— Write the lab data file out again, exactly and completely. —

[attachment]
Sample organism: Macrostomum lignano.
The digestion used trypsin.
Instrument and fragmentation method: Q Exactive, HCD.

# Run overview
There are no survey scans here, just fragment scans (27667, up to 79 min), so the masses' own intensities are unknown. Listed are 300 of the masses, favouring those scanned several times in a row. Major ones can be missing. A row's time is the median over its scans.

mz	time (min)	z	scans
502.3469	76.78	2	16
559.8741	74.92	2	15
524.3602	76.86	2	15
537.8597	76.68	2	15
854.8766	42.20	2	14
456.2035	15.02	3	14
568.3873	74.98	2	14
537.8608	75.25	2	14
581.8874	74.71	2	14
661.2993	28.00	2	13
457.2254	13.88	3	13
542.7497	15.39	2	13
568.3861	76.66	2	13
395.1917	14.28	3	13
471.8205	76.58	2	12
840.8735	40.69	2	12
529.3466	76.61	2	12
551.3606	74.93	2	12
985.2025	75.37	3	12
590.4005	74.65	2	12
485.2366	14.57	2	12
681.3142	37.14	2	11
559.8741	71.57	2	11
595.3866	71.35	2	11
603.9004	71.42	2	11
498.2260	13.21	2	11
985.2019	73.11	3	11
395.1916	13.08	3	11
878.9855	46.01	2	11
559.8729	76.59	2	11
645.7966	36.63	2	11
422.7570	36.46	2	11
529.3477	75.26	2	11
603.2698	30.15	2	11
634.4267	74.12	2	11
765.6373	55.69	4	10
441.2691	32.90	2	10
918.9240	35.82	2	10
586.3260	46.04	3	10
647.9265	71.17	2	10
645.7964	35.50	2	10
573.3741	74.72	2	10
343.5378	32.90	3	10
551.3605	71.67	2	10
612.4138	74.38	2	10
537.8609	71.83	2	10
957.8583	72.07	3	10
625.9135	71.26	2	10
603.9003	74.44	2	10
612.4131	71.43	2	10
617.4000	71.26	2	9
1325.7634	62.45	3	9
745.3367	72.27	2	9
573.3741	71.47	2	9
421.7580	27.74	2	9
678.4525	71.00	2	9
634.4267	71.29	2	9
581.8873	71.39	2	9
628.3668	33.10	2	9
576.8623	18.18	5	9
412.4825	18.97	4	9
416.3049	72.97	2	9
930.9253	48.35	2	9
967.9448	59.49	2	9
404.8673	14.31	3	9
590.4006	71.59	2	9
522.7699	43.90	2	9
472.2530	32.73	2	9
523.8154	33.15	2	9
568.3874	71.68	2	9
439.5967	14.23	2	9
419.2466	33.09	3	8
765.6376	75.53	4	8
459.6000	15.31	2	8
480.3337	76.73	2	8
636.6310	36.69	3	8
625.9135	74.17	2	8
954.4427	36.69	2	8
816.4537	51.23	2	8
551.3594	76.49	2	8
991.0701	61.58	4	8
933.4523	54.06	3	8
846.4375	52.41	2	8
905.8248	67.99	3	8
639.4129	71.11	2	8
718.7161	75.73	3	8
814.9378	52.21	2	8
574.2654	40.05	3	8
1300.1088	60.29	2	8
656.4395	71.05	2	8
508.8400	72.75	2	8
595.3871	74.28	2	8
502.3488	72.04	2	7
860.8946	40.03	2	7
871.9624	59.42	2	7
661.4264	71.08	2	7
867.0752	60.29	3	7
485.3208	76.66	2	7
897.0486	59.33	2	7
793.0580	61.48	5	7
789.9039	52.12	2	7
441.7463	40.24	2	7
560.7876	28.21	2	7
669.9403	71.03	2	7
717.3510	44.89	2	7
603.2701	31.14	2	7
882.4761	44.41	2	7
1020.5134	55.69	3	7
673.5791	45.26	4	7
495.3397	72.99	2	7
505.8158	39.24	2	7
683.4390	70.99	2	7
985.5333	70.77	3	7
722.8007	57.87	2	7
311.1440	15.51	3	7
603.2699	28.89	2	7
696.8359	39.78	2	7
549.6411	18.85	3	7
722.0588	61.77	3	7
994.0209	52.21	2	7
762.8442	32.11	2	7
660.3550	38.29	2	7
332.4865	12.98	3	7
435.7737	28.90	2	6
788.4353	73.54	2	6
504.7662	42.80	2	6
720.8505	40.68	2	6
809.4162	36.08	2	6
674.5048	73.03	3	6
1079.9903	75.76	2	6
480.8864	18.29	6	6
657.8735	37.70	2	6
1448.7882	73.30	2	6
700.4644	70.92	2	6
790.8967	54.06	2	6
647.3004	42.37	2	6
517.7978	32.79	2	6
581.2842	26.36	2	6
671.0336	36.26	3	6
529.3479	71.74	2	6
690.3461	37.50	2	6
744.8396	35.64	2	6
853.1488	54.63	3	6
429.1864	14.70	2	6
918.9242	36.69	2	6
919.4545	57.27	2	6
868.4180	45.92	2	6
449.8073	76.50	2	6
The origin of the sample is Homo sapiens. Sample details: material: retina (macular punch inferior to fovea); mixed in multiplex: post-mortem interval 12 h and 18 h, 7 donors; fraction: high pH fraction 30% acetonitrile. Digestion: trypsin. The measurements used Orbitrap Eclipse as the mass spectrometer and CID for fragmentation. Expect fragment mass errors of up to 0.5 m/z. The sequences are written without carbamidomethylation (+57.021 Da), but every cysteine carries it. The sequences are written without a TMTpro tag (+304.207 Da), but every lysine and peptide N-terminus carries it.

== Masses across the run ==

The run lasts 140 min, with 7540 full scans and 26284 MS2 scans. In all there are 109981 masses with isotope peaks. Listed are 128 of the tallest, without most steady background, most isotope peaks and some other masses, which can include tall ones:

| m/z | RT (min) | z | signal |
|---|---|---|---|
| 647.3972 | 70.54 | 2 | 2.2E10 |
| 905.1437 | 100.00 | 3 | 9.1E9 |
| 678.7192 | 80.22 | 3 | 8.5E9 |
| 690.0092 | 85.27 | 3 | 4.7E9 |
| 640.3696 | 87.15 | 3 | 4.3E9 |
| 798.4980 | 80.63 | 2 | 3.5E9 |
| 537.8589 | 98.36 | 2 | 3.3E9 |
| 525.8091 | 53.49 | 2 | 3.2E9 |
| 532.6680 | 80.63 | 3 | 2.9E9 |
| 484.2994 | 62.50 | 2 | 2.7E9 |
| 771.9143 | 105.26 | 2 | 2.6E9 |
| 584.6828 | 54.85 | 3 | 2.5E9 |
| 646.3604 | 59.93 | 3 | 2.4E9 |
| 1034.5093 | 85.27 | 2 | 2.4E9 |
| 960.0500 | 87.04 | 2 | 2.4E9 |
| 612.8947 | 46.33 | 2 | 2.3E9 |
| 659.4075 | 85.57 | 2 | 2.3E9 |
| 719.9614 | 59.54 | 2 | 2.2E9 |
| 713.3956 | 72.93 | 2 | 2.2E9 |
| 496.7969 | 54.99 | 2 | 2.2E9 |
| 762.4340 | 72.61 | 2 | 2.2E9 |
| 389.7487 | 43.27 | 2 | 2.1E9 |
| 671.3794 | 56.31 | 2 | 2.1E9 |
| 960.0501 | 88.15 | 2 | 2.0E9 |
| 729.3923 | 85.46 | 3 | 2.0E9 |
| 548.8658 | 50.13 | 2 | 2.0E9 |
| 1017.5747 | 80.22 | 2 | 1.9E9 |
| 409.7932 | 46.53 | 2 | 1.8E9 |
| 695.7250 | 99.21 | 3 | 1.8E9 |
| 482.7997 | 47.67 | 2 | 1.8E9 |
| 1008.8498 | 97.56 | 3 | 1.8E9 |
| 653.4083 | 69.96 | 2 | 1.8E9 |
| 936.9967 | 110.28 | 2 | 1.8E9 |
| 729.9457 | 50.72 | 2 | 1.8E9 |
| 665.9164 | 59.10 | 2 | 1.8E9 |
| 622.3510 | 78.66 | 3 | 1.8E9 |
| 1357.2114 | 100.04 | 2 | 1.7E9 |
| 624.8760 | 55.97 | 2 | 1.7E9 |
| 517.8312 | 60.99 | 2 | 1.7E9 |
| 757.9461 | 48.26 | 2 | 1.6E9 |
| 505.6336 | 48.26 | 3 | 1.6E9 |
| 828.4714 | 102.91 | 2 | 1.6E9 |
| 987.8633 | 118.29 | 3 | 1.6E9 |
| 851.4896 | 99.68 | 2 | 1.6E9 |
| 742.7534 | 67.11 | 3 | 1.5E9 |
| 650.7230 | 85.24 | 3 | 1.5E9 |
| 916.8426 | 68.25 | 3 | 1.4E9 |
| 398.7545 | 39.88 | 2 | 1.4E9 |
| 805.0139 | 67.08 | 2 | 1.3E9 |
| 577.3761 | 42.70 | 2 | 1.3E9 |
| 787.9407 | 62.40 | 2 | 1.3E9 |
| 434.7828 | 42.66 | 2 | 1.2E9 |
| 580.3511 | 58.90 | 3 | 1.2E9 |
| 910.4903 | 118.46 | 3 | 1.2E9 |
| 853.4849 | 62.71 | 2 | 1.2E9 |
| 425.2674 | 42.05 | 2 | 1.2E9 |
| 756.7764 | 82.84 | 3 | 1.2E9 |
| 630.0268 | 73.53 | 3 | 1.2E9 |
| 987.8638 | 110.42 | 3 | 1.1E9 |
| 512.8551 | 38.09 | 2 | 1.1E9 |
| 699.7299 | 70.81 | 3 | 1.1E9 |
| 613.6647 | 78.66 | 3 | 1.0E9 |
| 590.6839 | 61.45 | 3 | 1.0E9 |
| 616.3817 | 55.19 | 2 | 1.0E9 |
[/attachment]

Sample organism: Macrostomum lignano.
The digestion used trypsin.
Instrument and fragmentation method: Q Exactive, HCD.

# Run overview
There are no survey scans here, just fragment scans (27667, up to 79 min), so the masses' own intensities are unknown. Listed are 300 of the masses, favouring those scanned several times in a row. Major ones can be missing. A row's time is the median over its scans.

mz	time (min)	z	scans
502.3469	76.78	2	16
559.8741	74.92	2	15
524.3602	76.86	2	15
537.8597	76.68	2	15
854.8766	42.20	2	14
456.2035	15.02	3	14
568.3873	74.98	2	14
537.8608	75.25	2	14
581.8874	74.71	2	14
661.2993	28.00	2	13
457.2254	13.88	3	13
542.7497	15.39	2	13
568.3861	76.66	2	13
395.1917	14.28	3	13
471.8205	76.58	2	12
840.8735	40.69	2	12
529.3466	76.61	2	12
551.3606	74.93	2	12
985.2025	75.37	3	12
590.4005	74.65	2	12
485.2366	14.57	2	12
681.3142	37.14	2	11
559.8741	71.57	2	11
595.3866	71.35	2	11
603.9004	71.42	2	11
498.2260	13.21	2	11
985.2019	73.11	3	11
395.1916	13.08	3	11
878.9855	46.01	2	11
559.8729	76.59	2	11
645.7966	36.63	2	11
422.7570	36.46	2	11
529.3477	75.26	2	11
603.2698	30.15	2	11
634.4267	74.12	2	11
765.6373	55.69	4	10
441.2691	32.90	2	10
918.9240	35.82	2	10
586.3260	46.04	3	10
647.9265	71.17	2	10
645.7964	35.50	2	10
573.3741	74.72	2	10
343.5378	32.90	3	10
551.3605	71.67	2	10
612.4138	74.38	2	10
537.8609	71.83	2	10
957.8583	72.07	3	10
625.9135	71.26	2	10
603.9003	74.44	2	10
612.4131	71.43	2	10
617.4000	71.26	2	9
1325.7634	62.45	3	9
745.3367	72.27	2	9
573.3741	71.47	2	9
421.7580	27.74	2	9
678.4525	71.00	2	9
634.4267	71.29	2	9
581.8873	71.39	2	9
628.3668	33.10	2	9
576.8623	18.18	5	9
412.4825	18.97	4	9
416.3049	72.97	2	9
930.9253	48.35	2	9
967.9448	59.49	2	9
404.8673	14.31	3	9
590.4006	71.59	2	9
522.7699	43.90	2	9
472.2530	32.73	2	9
523.8154	33.15	2	9
568.3874	71.68	2	9
439.5967	14.23	2	9
419.2466	33.09	3	8
765.6376	75.53	4	8
459.6000	15.31	2	8
480.3337	76.73	2	8
636.6310	36.69	3	8
625.9135	74.17	2	8
954.4427	36.69	2	8
816.4537	51.23	2	8
551.3594	76.49	2	8
991.0701	61.58	4	8
933.4523	54.06	3	8
846.4375	52.41	2	8
905.8248	67.99	3	8
639.4129	71.11	2	8
718.7161	75.73	3	8
814.9378	52.21	2	8
574.2654	40.05	3	8
1300.1088	60.29	2	8
656.4395	71.05	2	8
508.8400	72.75	2	8
595.3871	74.28	2	8
502.3488	72.04	2	7
860.8946	40.03	2	7
871.9624	59.42	2	7
661.4264	71.08	2	7
867.0752	60.29	3	7
485.3208	76.66	2	7
897.0486	59.33	2	7
793.0580	61.48	5	7
789.9039	52.12	2	7
441.7463	40.24	2	7
560.7876	28.21	2	7
669.9403	71.03	2	7
717.3510	44.89	2	7
603.2701	31.14	2	7
882.4761	44.41	2	7
1020.5134	55.69	3	7
673.5791	45.26	4	7
495.3397	72.99	2	7
505.8158	39.24	2	7
683.4390	70.99	2	7
985.5333	70.77	3	7
722.8007	57.87	2	7
311.1440	15.51	3	7
603.2699	28.89	2	7
696.8359	39.78	2	7
549.6411	18.85	3	7
722.0588	61.77	3	7
994.0209	52.21	2	7
762.8442	32.11	2	7
660.3550	38.29	2	7
332.4865	12.98	3	7
435.7737	28.90	2	6
788.4353	73.54	2	6
504.7662	42.80	2	6
720.8505	40.68	2	6
809.4162	36.08	2	6
674.5048	73.03	3	6
1079.9903	75.76	2	6
480.8864	18.29	6	6
657.8735	37.70	2	6
1448.7882	73.30	2	6
700.4644	70.92	2	6
790.8967	54.06	2	6
647.3004	42.37	2	6
517.7978	32.79	2	6
581.2842	26.36	2	6
671.0336	36.26	3	6
529.3479	71.74	2	6
690.3461	37.50	2	6
744.8396	35.64	2	6
853.1488	54.63	3	6
429.1864	14.70	2	6
918.9242	36.69	2	6
919.4545	57.27	2	6
868.4180	45.92	2	6
449.8073	76.50	2	6
The origin of the sample is Homo sapiens. Sample details: material: retina (macular punch inferior to fovea); mixed in multiplex: post-mortem interval 12 h and 18 h, 7 donors; fraction: high pH fraction 30% acetonitrile. Digestion: trypsin. The measurements used Orbitrap Eclipse as the mass spectrometer and CID for fragmentation. Expect fragment mass errors of up to 0.5 m/z. The sequences are written without carbamidomethylation (+57.021 Da), but every cysteine carries it. The sequences are written without a TMTpro tag (+304.207 Da), but every lysine and peptide N-terminus carries it.

== Masses across the run ==

The run lasts 140 min, with 7540 full scans and 26284 MS2 scans. In all there are 109981 masses with isotope peaks. Listed are 128 of the tallest, without most steady background, most isotope peaks and some other masses, which can include tall ones:

| m/z | RT (min) | z | signal |
|---|---|---|---|
| 647.3972 | 70.54 | 2 | 2.2E10 |
| 905.1437 | 100.00 | 3 | 9.1E9 |
| 678.7192 | 80.22 | 3 | 8.5E9 |
| 690.0092 | 85.27 | 3 | 4.7E9 |
| 640.3696 | 87.15 | 3 | 4.3E9 |
| 798.4980 | 80.63 | 2 | 3.5E9 |
| 537.8589 | 98.36 | 2 | 3.3E9 |
| 525.8091 | 53.49 | 2 | 3.2E9 |
| 532.6680 | 80.63 | 3 | 2.9E9 |
| 484.2994 | 62.50 | 2 | 2.7E9 |
| 771.9143 | 105.26 | 2 | 2.6E9 |
| 584.6828 | 54.85 | 3 | 2.5E9 |
| 646.3604 | 59.93 | 3 | 2.4E9 |
| 1034.5093 | 85.27 | 2 | 2.4E9 |
| 960.0500 | 87.04 | 2 | 2.4E9 |
| 612.8947 | 46.33 | 2 | 2.3E9 |
| 659.4075 | 85.57 | 2 | 2.3E9 |
| 719.9614 | 59.54 | 2 | 2.2E9 |
| 713.3956 | 72.93 | 2 | 2.2E9 |
| 496.7969 | 54.99 | 2 | 2.2E9 |
| 762.4340 | 72.61 | 2 | 2.2E9 |
| 389.7487 | 43.27 | 2 | 2.1E9 |
| 671.3794 | 56.31 | 2 | 2.1E9 |
| 960.0501 | 88.15 | 2 | 2.0E9 |
| 729.3923 | 85.46 | 3 | 2.0E9 |
| 548.8658 | 50.13 | 2 | 2.0E9 |
| 1017.5747 | 80.22 | 2 | 1.9E9 |
| 409.7932 | 46.53 | 2 | 1.8E9 |
| 695.7250 | 99.21 | 3 | 1.8E9 |
| 482.7997 | 47.67 | 2 | 1.8E9 |
| 1008.8498 | 97.56 | 3 | 1.8E9 |
| 653.4083 | 69.96 | 2 | 1.8E9 |
| 936.9967 | 110.28 | 2 | 1.8E9 |
| 729.9457 | 50.72 | 2 | 1.8E9 |
| 665.9164 | 59.10 | 2 | 1.8E9 |
| 622.3510 | 78.66 | 3 | 1.8E9 |
| 1357.2114 | 100.04 | 2 | 1.7E9 |
| 624.8760 | 55.97 | 2 | 1.7E9 |
| 517.8312 | 60.99 | 2 | 1.7E9 |
| 757.9461 | 48.26 | 2 | 1.6E9 |
| 505.6336 | 48.26 | 3 | 1.6E9 |
| 828.4714 | 102.91 | 2 | 1.6E9 |
| 987.8633 | 118.29 | 3 | 1.6E9 |
| 851.4896 | 99.68 | 2 | 1.6E9 |
| 742.7534 | 67.11 | 3 | 1.5E9 |
| 650.7230 | 85.24 | 3 | 1.5E9 |
| 916.8426 | 68.25 | 3 | 1.4E9 |
| 398.7545 | 39.88 | 2 | 1.4E9 |
| 805.0139 | 67.08 | 2 | 1.3E9 |
| 577.3761 | 42.70 | 2 | 1.3E9 |
| 787.9407 | 62.40 | 2 | 1.3E9 |
| 434.7828 | 42.66 | 2 | 1.2E9 |
| 580.3511 | 58.90 | 3 | 1.2E9 |
| 910.4903 | 118.46 | 3 | 1.2E9 |
| 853.4849 | 62.71 | 2 | 1.2E9 |
| 425.2674 | 42.05 | 2 | 1.2E9 |
| 756.7764 | 82.84 | 3 | 1.2E9 |
| 630.0268 | 73.53 | 3 | 1.2E9 |
| 987.8638 | 110.42 | 3 | 1.1E9 |
| 512.8551 | 38.09 | 2 | 1.1E9 |
| 699.7299 | 70.81 | 3 | 1.1E9 |
| 613.6647 | 78.66 | 3 | 1.0E9 |
| 590.6839 | 61.45 | 3 | 1.0E9 |
| 616.3817 | 55.19 | 2 | 1.0E9 |